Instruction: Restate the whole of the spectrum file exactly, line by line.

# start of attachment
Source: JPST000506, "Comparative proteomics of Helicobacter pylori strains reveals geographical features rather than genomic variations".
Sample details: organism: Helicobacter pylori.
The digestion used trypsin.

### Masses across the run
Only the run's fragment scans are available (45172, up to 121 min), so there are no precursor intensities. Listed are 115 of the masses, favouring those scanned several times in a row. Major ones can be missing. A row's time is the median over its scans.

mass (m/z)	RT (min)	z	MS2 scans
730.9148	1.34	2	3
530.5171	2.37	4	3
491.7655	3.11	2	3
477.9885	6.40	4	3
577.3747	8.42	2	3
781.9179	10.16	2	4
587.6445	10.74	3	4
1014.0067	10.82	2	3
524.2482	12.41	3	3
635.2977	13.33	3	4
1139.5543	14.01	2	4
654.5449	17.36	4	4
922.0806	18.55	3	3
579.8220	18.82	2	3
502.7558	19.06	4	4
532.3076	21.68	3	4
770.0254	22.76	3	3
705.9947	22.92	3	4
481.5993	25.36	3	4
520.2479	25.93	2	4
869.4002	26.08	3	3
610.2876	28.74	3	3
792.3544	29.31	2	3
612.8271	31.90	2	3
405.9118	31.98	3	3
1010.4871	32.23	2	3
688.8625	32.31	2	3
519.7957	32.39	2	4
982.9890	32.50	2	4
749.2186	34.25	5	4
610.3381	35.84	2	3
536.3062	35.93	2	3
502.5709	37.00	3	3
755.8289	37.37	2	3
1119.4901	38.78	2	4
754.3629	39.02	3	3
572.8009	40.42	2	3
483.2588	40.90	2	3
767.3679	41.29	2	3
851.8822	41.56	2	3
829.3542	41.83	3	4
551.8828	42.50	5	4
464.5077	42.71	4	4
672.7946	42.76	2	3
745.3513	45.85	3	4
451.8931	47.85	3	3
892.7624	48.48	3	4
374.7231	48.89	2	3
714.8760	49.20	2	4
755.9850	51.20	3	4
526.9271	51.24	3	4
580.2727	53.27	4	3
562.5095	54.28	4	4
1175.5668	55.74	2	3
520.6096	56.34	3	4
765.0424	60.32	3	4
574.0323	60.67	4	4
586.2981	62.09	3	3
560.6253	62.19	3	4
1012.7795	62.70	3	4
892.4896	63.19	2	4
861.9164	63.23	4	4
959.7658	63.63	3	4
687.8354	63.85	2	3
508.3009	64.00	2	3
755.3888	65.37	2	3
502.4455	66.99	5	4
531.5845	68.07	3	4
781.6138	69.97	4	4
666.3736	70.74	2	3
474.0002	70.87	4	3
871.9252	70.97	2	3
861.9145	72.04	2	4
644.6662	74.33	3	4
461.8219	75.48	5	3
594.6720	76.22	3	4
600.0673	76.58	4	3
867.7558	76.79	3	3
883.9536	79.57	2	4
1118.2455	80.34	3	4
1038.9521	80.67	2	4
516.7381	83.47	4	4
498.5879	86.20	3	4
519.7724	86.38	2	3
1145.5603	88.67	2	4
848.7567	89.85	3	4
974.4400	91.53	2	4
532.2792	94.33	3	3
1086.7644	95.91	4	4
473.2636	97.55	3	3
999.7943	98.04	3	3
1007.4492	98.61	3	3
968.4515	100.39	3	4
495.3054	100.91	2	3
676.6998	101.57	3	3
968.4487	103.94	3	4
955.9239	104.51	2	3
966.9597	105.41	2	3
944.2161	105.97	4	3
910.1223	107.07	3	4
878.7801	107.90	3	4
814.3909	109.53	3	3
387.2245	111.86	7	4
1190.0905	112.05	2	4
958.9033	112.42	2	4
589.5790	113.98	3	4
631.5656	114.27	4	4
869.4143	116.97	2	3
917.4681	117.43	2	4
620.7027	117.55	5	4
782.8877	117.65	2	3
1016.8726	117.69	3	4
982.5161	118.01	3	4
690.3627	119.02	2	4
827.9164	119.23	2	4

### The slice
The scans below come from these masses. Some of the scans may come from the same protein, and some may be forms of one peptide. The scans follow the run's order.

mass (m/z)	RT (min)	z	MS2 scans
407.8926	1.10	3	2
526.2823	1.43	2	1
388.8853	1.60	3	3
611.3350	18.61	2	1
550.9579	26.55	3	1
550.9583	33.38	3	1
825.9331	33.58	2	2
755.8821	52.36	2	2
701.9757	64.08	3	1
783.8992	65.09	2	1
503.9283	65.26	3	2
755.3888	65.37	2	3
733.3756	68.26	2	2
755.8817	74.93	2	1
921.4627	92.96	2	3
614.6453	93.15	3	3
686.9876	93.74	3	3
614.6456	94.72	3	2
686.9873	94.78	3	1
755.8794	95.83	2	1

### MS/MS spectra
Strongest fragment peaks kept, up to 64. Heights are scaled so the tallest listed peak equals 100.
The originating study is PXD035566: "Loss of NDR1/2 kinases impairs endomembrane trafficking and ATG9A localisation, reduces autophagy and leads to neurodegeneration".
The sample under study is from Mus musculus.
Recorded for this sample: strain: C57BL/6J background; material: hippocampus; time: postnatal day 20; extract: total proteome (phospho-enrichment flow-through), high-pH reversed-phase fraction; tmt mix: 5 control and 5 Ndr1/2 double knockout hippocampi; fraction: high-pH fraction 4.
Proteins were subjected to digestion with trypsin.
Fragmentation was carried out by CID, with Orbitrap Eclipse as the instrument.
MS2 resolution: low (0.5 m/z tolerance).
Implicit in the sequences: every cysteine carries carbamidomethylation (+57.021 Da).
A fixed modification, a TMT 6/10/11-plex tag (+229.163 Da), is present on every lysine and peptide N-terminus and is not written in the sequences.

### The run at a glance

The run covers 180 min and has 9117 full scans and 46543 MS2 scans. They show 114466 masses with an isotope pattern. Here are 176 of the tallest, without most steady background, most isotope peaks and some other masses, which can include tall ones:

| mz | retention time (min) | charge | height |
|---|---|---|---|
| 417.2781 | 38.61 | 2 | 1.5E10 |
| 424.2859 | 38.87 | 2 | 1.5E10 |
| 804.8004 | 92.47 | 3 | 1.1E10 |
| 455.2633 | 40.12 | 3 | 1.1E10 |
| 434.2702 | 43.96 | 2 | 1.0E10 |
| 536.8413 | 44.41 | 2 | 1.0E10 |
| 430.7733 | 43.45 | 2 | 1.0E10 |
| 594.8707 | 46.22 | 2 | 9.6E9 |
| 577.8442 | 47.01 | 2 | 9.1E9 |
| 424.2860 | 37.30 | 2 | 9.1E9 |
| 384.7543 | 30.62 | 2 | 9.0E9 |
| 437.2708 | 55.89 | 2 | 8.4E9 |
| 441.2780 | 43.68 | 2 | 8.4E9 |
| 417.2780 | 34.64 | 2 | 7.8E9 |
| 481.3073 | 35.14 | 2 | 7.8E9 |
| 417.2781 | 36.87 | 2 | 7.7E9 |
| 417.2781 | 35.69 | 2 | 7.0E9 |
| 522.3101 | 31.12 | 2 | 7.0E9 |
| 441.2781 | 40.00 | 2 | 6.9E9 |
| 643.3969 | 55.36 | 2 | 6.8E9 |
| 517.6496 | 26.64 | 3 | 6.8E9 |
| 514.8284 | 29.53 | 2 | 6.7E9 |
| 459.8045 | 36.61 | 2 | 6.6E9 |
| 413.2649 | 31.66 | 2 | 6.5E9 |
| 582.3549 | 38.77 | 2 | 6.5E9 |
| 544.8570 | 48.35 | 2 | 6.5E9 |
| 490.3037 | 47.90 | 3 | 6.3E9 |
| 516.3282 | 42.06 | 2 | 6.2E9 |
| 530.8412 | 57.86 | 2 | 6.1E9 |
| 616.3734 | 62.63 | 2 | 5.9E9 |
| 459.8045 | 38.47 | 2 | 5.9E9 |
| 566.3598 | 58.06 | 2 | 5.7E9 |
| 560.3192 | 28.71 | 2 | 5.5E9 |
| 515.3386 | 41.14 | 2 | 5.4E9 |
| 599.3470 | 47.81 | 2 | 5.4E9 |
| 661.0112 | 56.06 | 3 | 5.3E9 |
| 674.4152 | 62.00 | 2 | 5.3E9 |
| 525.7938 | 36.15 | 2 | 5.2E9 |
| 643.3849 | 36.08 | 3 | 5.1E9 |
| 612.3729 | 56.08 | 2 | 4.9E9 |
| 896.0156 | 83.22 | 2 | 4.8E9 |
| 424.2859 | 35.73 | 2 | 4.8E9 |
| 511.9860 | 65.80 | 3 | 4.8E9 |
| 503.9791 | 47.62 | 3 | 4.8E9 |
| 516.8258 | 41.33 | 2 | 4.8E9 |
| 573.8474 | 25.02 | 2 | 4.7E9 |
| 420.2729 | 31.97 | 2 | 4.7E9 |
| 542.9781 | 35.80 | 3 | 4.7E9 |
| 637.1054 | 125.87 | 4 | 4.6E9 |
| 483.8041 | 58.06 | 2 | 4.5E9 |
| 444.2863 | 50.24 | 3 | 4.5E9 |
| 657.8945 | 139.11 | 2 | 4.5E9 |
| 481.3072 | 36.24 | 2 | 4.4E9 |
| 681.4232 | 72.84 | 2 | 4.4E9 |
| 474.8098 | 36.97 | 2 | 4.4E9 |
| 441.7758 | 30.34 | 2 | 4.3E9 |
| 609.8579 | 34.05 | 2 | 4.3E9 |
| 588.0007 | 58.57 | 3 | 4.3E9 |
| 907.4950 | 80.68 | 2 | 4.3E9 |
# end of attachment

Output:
Source: JPST000506, "Comparative proteomics of Helicobacter pylori strains reveals geographical features rather than genomic variations".
Sample details: organism: Helicobacter pylori.
The digestion used trypsin.

### Masses across the run
Only the run's fragment scans are available (45172, up to 121 min), so there are no precursor intensities. Listed are 115 of the masses, favouring those scanned several times in a row. Major ones can be missing. A row's time is the median over its scans.

mass (m/z)	RT (min)	z	MS2 scans
730.9148	1.34	2	3
530.5171	2.37	4	3
491.7655	3.11	2	3
477.9885	6.40	4	3
577.3747	8.42	2	3
781.9179	10.16	2	4
587.6445	10.74	3	4
1014.0067	10.82	2	3
524.2482	12.41	3	3
635.2977	13.33	3	4
1139.5543	14.01	2	4
654.5449	17.36	4	4
922.0806	18.55	3	3
579.8220	18.82	2	3
502.7558	19.06	4	4
532.3076	21.68	3	4
770.0254	22.76	3	3
705.9947	22.92	3	4
481.5993	25.36	3	4
520.2479	25.93	2	4
869.4002	26.08	3	3
610.2876	28.74	3	3
792.3544	29.31	2	3
612.8271	31.90	2	3
405.9118	31.98	3	3
1010.4871	32.23	2	3
688.8625	32.31	2	3
519.7957	32.39	2	4
982.9890	32.50	2	4
749.2186	34.25	5	4
610.3381	35.84	2	3
536.3062	35.93	2	3
502.5709	37.00	3	3
755.8289	37.37	2	3
1119.4901	38.78	2	4
754.3629	39.02	3	3
572.8009	40.42	2	3
483.2588	40.90	2	3
767.3679	41.29	2	3
851.8822	41.56	2	3
829.3542	41.83	3	4
551.8828	42.50	5	4
464.5077	42.71	4	4
672.7946	42.76	2	3
745.3513	45.85	3	4
451.8931	47.85	3	3
892.7624	48.48	3	4
374.7231	48.89	2	3
714.8760	49.20	2	4
755.9850	51.20	3	4
526.9271	51.24	3	4
580.2727	53.27	4	3
562.5095	54.28	4	4
1175.5668	55.74	2	3
520.6096	56.34	3	4
765.0424	60.32	3	4
574.0323	60.67	4	4
586.2981	62.09	3	3
560.6253	62.19	3	4
1012.7795	62.70	3	4
892.4896	63.19	2	4
861.9164	63.23	4	4
959.7658	63.63	3	4
687.8354	63.85	2	3
508.3009	64.00	2	3
755.3888	65.37	2	3
502.4455	66.99	5	4
531.5845	68.07	3	4
781.6138	69.97	4	4
666.3736	70.74	2	3
474.0002	70.87	4	3
871.9252	70.97	2	3
861.9145	72.04	2	4
644.6662	74.33	3	4
461.8219	75.48	5	3
594.6720	76.22	3	4
600.0673	76.58	4	3
867.7558	76.79	3	3
883.9536	79.57	2	4
1118.2455	80.34	3	4
1038.9521	80.67	2	4
516.7381	83.47	4	4
498.5879	86.20	3	4
519.7724	86.38	2	3
1145.5603	88.67	2	4
848.7567	89.85	3	4
974.4400	91.53	2	4
532.2792	94.33	3	3
1086.7644	95.91	4	4
473.2636	97.55	3	3
999.7943	98.04	3	3
1007.4492	98.61	3	3
968.4515	100.39	3	4
495.3054	100.91	2	3
676.6998	101.57	3	3
968.4487	103.94	3	4
955.9239	104.51	2	3
966.9597	105.41	2	3
944.2161	105.97	4	3
910.1223	107.07	3	4
878.7801	107.90	3	4
814.3909	109.53	3	3
387.2245	111.86	7	4
1190.0905	112.05	2	4
958.9033	112.42	2	4
589.5790	113.98	3	4
631.5656	114.27	4	4
869.4143	116.97	2	3
917.4681	117.43	2	4
620.7027	117.55	5	4
782.8877	117.65	2	3
1016.8726	117.69	3	4
982.5161	118.01	3	4
690.3627	119.02	2	4
827.9164	119.23	2	4

### The slice
The scans below come from these masses. Some of the scans may come from the same protein, and some may be forms of one peptide. The scans follow the run's order.

mass (m/z)	RT (min)	z	MS2 scans
407.8926	1.10	3	2
526.2823	1.43	2	1
388.8853	1.60	3	3
611.3350	18.61	2	1
550.9579	26.55	3	1
550.9583	33.38	3	1
825.9331	33.58	2	2
755.8821	52.36	2	2
701.9757	64.08	3	1
783.8992	65.09	2	1
503.9283	65.26	3	2
755.3888	65.37	2	3
733.3756	68.26	2	2
755.8817	74.93	2	1
921.4627	92.96	2	3
614.6453	93.15	3	3
686.9876	93.74	3	3
614.6456	94.72	3	2
686.9873	94.78	3	1
755.8794	95.83	2	1

### MS/MS spectra
Strongest fragment peaks kept, up to 64. Heights are scaled so the tallest listed peak equals 100.
The originating study is PXD035566: "Loss of NDR1/2 kinases impairs endomembrane trafficking and ATG9A localisation, reduces autophagy and leads to neurodegeneration".
The sample under study is from Mus musculus.
Recorded for this sample: strain: C57BL/6J background; material: hippocampus; time: postnatal day 20; extract: total proteome (phospho-enrichment flow-through), high-pH reversed-phase fraction; tmt mix: 5 control and 5 Ndr1/2 double knockout hippocampi; fraction: high-pH fraction 4.
Proteins were subjected to digestion with trypsin.
Fragmentation was carried out by CID, with Orbitrap Eclipse as the instrument.
MS2 resolution: low (0.5 m/z tolerance).
Implicit in the sequences: every cysteine carries carbamidomethylation (+57.021 Da).
A fixed modification, a TMT 6/10/11-plex tag (+229.163 Da), is present on every lysine and peptide N-terminus and is not written in the sequences.

### The run at a glance

The run covers 180 min and has 9117 full scans and 46543 MS2 scans. They show 114466 masses with an isotope pattern. Here are 176 of the tallest, without most steady background, most isotope peaks and some other masses, which can include tall ones:

| mz | retention time (min) | charge | height |
|---|---|---|---|
| 417.2781 | 38.61 | 2 | 1.5E10 |
| 424.2859 | 38.87 | 2 | 1.5E10 |
| 804.8004 | 92.47 | 3 | 1.1E10 |
| 455.2633 | 40.12 | 3 | 1.1E10 |
| 434.2702 | 43.96 | 2 | 1.0E10 |
| 536.8413 | 44.41 | 2 | 1.0E10 |
| 430.7733 | 43.45 | 2 | 1.0E10 |
| 594.8707 | 46.22 | 2 | 9.6E9 |
| 577.8442 | 47.01 | 2 | 9.1E9 |
| 424.2860 | 37.30 | 2 | 9.1E9 |
| 384.7543 | 30.62 | 2 | 9.0E9 |
| 437.2708 | 55.89 | 2 | 8.4E9 |
| 441.2780 | 43.68 | 2 | 8.4E9 |
| 417.2780 | 34.64 | 2 | 7.8E9 |
| 481.3073 | 35.14 | 2 | 7.8E9 |
| 417.2781 | 36.87 | 2 | 7.7E9 |
| 417.2781 | 35.69 | 2 | 7.0E9 |
| 522.3101 | 31.12 | 2 | 7.0E9 |
| 441.2781 | 40.00 | 2 | 6.9E9 |
| 643.3969 | 55.36 | 2 | 6.8E9 |
| 517.6496 | 26.64 | 3 | 6.8E9 |
| 514.8284 | 29.53 | 2 | 6.7E9 |
| 459.8045 | 36.61 | 2 | 6.6E9 |
| 413.2649 | 31.66 | 2 | 6.5E9 |
| 582.3549 | 38.77 | 2 | 6.5E9 |
| 544.8570 | 48.35 | 2 | 6.5E9 |
| 490.3037 | 47.90 | 3 | 6.3E9 |
| 516.3282 | 42.06 | 2 | 6.2E9 |
| 530.8412 | 57.86 | 2 | 6.1E9 |
| 616.3734 | 62.63 | 2 | 5.9E9 |
| 459.8045 | 38.47 | 2 | 5.9E9 |
| 566.3598 | 58.06 | 2 | 5.7E9 |
| 560.3192 | 28.71 | 2 | 5.5E9 |
| 515.3386 | 41.14 | 2 | 5.4E9 |
| 599.3470 | 47.81 | 2 | 5.4E9 |
| 661.0112 | 56.06 | 3 | 5.3E9 |
| 674.4152 | 62.00 | 2 | 5.3E9 |
| 525.7938 | 36.15 | 2 | 5.2E9 |
| 643.3849 | 36.08 | 3 | 5.1E9 |
| 612.3729 | 56.08 | 2 | 4.9E9 |
| 896.0156 | 83.22 | 2 | 4.8E9 |
| 424.2859 | 35.73 | 2 | 4.8E9 |
| 511.9860 | 65.80 | 3 | 4.8E9 |
| 503.9791 | 47.62 | 3 | 4.8E9 |
| 516.8258 | 41.33 | 2 | 4.8E9 |
| 573.8474 | 25.02 | 2 | 4.7E9 |
| 420.2729 | 31.97 | 2 | 4.7E9 |
| 542.9781 | 35.80 | 3 | 4.7E9 |
| 637.1054 | 125.87 | 4 | 4.6E9 |
| 483.8041 | 58.06 | 2 | 4.5E9 |
| 444.2863 | 50.24 | 3 | 4.5E9 |
| 657.8945 | 139.11 | 2 | 4.5E9 |
| 481.3072 | 36.24 | 2 | 4.4E9 |
| 681.4232 | 72.84 | 2 | 4.4E9 |
| 474.8098 | 36.97 | 2 | 4.4E9 |
| 441.7758 | 30.34 | 2 | 4.3E9 |
| 609.8579 | 34.05 | 2 | 4.3E9 |
| 588.0007 | 58.57 | 3 | 4.3E9 |
| 907.4950 | 80.68 | 2 | 4.3E9 |